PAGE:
Maggie (2015)

So, here’s another of those film’s that been on my watch-list ever since the trailer dropped. I finally traced down a copy from the library and sat myself down with it this afternoon. Going in, I had high hopes – I’d read a lot of positive reviews for Maggie, and the production stills I’d seen had an interesting, almost southern-gothic feel to them.

Then I actually watched the damn thing, and….

Yeah. It didn’t really work for me. Part of this comes from my inability to take Arnold Schwarzenegger seriously in a drama, and his massive presence in a film that’s trying so desperately to be small. Though fairly standard as far as zombie flicks go, Maggie never really describes what caused this particular apocalypse, opting instead to focus on the story of the Vogel family after their oldest daughter is infected. Through a longstanding friendship with the quarantine doctor, the titular Maggie is allowed to return home to die among her family. It’s a decent premise, and would have worked with a different cast, and a more realistic portrayal of rural life. For a film set primarily on a farm, Maggie doesn’t seem to understand how these things are operated, how farmers live, and what their homes look like. There were several scenes that had me convinced I was watching a period picture, instead of something set in the present. Maggie’s set design reminded me strongly of the Depression and the Dust Bowl, only with a few cellphones thrown in for good measure. It’s a remarkably dreary film, even considering the subject matter, and never quite strikes the right emotional cord to really say anything of meaning. Certainly the characters have interesting things to say, and the metaphor of zombies and real life infectious disease hasn’t lost any of it’s power, but rather that Maggie has an eight-year-old sprouting philosophical one-liners about morality and dying on your own terms. I can only suspend my disbelief for so long.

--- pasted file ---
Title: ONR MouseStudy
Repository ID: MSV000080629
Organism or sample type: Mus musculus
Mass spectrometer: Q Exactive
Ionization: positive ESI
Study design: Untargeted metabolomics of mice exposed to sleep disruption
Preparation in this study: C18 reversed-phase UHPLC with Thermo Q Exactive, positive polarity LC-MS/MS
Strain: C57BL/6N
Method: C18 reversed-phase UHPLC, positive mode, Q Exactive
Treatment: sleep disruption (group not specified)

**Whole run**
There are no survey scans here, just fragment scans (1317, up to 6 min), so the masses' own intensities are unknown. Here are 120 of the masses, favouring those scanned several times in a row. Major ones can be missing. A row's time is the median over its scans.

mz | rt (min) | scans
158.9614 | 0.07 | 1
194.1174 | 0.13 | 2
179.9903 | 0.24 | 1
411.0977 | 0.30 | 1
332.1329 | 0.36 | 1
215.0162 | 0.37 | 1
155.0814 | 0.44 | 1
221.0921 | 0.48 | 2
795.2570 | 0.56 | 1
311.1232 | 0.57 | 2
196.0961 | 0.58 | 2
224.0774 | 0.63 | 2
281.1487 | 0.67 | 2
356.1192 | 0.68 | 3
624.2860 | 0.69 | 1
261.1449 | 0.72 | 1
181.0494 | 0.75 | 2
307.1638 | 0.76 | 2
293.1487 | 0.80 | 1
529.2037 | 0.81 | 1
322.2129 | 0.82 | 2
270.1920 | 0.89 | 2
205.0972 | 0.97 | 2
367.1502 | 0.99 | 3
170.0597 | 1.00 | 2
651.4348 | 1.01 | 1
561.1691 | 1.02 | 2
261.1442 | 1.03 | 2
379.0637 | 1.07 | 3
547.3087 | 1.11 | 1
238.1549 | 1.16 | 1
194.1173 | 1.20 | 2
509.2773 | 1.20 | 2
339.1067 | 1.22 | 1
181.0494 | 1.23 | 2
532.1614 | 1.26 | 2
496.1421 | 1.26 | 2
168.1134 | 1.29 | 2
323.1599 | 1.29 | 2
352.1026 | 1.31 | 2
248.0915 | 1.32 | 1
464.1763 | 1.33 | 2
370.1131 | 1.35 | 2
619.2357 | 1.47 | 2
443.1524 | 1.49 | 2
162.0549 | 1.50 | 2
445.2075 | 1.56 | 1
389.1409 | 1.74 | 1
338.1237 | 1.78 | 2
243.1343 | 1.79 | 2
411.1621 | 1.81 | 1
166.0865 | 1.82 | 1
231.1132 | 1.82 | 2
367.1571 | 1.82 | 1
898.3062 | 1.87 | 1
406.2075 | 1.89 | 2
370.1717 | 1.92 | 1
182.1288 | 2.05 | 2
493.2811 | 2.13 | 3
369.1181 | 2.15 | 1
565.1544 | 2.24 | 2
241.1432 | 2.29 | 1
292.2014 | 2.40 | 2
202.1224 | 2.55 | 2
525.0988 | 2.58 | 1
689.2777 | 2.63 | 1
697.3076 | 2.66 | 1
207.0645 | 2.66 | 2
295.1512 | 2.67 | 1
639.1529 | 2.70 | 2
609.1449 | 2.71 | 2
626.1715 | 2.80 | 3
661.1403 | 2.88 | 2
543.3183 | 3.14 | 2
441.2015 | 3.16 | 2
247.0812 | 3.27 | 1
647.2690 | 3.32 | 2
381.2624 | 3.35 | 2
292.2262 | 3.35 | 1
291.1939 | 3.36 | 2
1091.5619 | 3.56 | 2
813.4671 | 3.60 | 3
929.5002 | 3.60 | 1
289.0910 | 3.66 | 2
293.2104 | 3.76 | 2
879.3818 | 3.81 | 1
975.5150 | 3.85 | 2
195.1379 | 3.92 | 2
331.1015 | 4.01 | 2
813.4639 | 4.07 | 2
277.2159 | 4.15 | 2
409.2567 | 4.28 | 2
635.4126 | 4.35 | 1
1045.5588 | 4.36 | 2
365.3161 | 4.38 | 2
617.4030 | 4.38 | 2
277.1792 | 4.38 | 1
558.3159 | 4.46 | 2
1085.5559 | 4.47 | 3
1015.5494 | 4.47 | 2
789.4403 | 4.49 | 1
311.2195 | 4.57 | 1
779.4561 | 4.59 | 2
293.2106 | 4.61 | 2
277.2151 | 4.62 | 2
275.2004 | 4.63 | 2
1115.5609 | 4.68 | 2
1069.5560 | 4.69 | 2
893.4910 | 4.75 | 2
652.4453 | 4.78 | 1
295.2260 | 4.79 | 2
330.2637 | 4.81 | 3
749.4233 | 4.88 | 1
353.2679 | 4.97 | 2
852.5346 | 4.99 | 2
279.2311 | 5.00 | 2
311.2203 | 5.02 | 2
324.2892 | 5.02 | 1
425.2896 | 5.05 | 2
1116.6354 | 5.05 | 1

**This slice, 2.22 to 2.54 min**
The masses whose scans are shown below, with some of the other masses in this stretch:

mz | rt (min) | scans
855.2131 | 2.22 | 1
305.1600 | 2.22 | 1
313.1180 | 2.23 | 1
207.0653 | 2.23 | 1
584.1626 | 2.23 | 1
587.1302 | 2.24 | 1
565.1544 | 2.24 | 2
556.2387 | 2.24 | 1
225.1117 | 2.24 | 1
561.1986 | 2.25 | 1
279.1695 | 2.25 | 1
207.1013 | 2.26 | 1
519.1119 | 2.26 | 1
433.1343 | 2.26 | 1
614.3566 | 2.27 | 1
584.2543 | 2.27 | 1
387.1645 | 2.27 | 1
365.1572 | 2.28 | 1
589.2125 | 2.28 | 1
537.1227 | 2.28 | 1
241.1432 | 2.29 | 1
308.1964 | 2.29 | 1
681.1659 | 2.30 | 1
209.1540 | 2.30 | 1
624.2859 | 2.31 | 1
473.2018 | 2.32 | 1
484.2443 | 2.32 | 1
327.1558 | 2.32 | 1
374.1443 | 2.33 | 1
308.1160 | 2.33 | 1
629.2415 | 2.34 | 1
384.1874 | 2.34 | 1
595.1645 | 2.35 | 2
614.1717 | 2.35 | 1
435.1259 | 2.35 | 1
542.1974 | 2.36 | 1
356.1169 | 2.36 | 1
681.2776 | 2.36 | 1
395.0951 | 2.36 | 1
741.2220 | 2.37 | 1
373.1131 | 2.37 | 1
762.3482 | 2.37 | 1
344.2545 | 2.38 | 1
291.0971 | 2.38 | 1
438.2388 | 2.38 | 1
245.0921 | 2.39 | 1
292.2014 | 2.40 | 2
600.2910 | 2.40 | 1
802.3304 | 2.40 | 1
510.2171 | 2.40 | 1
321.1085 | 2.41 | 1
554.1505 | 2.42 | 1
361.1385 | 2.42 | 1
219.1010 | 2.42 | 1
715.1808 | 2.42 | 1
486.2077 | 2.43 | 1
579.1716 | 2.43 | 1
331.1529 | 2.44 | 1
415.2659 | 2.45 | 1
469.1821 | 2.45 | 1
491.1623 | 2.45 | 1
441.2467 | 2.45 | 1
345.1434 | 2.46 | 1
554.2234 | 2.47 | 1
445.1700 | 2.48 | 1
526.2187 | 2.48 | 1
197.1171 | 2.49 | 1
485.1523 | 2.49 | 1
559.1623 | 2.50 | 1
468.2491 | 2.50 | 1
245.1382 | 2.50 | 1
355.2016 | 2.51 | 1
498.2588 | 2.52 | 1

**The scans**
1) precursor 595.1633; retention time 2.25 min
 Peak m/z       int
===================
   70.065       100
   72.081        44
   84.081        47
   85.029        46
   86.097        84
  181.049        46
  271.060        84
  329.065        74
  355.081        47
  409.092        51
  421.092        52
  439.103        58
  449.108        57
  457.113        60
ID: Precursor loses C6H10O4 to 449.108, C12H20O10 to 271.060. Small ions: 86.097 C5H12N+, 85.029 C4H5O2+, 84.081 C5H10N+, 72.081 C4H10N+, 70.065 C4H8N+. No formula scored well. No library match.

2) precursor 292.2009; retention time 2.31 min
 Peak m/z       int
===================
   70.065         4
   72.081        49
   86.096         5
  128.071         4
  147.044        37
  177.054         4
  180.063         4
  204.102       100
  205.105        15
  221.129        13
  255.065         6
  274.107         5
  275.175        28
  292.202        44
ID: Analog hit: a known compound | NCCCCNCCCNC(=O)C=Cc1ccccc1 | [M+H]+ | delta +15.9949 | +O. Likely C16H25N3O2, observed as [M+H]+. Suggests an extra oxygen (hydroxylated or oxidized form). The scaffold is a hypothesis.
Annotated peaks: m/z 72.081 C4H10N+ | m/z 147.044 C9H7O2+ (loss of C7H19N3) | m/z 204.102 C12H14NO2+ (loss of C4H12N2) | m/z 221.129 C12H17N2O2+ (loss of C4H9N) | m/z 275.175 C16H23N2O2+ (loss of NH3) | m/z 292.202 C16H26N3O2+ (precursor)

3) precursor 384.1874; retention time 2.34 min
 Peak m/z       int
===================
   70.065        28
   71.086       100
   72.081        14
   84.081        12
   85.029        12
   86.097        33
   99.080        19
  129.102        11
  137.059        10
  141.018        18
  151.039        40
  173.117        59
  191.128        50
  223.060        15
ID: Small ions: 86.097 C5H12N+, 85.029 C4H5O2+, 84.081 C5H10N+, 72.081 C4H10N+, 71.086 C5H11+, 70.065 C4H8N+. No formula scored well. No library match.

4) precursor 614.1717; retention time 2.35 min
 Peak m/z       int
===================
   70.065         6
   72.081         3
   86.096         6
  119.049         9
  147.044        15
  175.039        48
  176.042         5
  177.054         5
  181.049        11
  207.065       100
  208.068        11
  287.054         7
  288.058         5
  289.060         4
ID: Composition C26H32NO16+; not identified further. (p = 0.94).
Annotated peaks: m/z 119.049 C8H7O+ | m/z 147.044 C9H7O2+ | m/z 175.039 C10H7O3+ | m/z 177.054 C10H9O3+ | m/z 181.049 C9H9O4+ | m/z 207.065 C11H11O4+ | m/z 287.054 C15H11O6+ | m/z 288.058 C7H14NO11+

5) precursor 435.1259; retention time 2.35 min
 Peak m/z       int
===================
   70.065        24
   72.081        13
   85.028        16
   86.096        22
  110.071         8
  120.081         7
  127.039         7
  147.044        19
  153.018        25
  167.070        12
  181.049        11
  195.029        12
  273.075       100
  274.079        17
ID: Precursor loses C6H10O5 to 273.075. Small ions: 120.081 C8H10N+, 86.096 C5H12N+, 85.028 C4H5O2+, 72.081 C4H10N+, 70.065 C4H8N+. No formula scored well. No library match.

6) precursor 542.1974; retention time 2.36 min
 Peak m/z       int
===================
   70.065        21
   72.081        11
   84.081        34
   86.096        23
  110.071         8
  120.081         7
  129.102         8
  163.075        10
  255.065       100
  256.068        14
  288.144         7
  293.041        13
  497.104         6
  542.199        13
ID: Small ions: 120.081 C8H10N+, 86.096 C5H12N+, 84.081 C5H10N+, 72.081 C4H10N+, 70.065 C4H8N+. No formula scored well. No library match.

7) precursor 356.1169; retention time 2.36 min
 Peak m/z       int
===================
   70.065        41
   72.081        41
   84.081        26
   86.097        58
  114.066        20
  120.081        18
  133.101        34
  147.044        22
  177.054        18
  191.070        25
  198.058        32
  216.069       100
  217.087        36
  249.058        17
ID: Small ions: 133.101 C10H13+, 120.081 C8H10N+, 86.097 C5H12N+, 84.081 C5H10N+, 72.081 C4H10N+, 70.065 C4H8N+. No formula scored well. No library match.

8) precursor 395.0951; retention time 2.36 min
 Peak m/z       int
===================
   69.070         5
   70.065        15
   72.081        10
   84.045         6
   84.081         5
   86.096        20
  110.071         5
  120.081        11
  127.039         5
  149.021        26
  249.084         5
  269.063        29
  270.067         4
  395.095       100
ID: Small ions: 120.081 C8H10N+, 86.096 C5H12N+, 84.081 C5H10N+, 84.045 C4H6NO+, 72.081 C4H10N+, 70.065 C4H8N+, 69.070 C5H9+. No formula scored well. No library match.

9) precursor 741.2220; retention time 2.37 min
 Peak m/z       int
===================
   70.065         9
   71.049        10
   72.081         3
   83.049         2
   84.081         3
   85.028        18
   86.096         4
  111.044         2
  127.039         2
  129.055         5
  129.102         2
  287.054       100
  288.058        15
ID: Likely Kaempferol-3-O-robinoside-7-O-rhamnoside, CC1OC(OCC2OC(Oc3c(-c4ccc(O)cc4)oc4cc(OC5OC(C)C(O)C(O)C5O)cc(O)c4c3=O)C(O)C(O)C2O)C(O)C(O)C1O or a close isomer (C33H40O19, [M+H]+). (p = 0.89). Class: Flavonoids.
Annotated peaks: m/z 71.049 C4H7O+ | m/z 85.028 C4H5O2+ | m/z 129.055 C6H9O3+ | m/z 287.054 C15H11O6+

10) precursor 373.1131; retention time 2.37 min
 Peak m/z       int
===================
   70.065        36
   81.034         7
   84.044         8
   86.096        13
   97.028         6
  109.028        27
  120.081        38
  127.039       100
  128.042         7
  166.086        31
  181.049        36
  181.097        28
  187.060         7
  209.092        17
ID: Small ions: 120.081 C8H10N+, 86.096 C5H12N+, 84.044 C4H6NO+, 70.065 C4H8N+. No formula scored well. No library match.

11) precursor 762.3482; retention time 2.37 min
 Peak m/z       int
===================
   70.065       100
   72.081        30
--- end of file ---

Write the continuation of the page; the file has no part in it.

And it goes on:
Granted, this is my personal opinion. A lot of people love this movie. Certainly it had its moments – the conversation between Wade and his neighbor in the woods was haunting and tense in just the right ways – but the production as a whole missed the mark.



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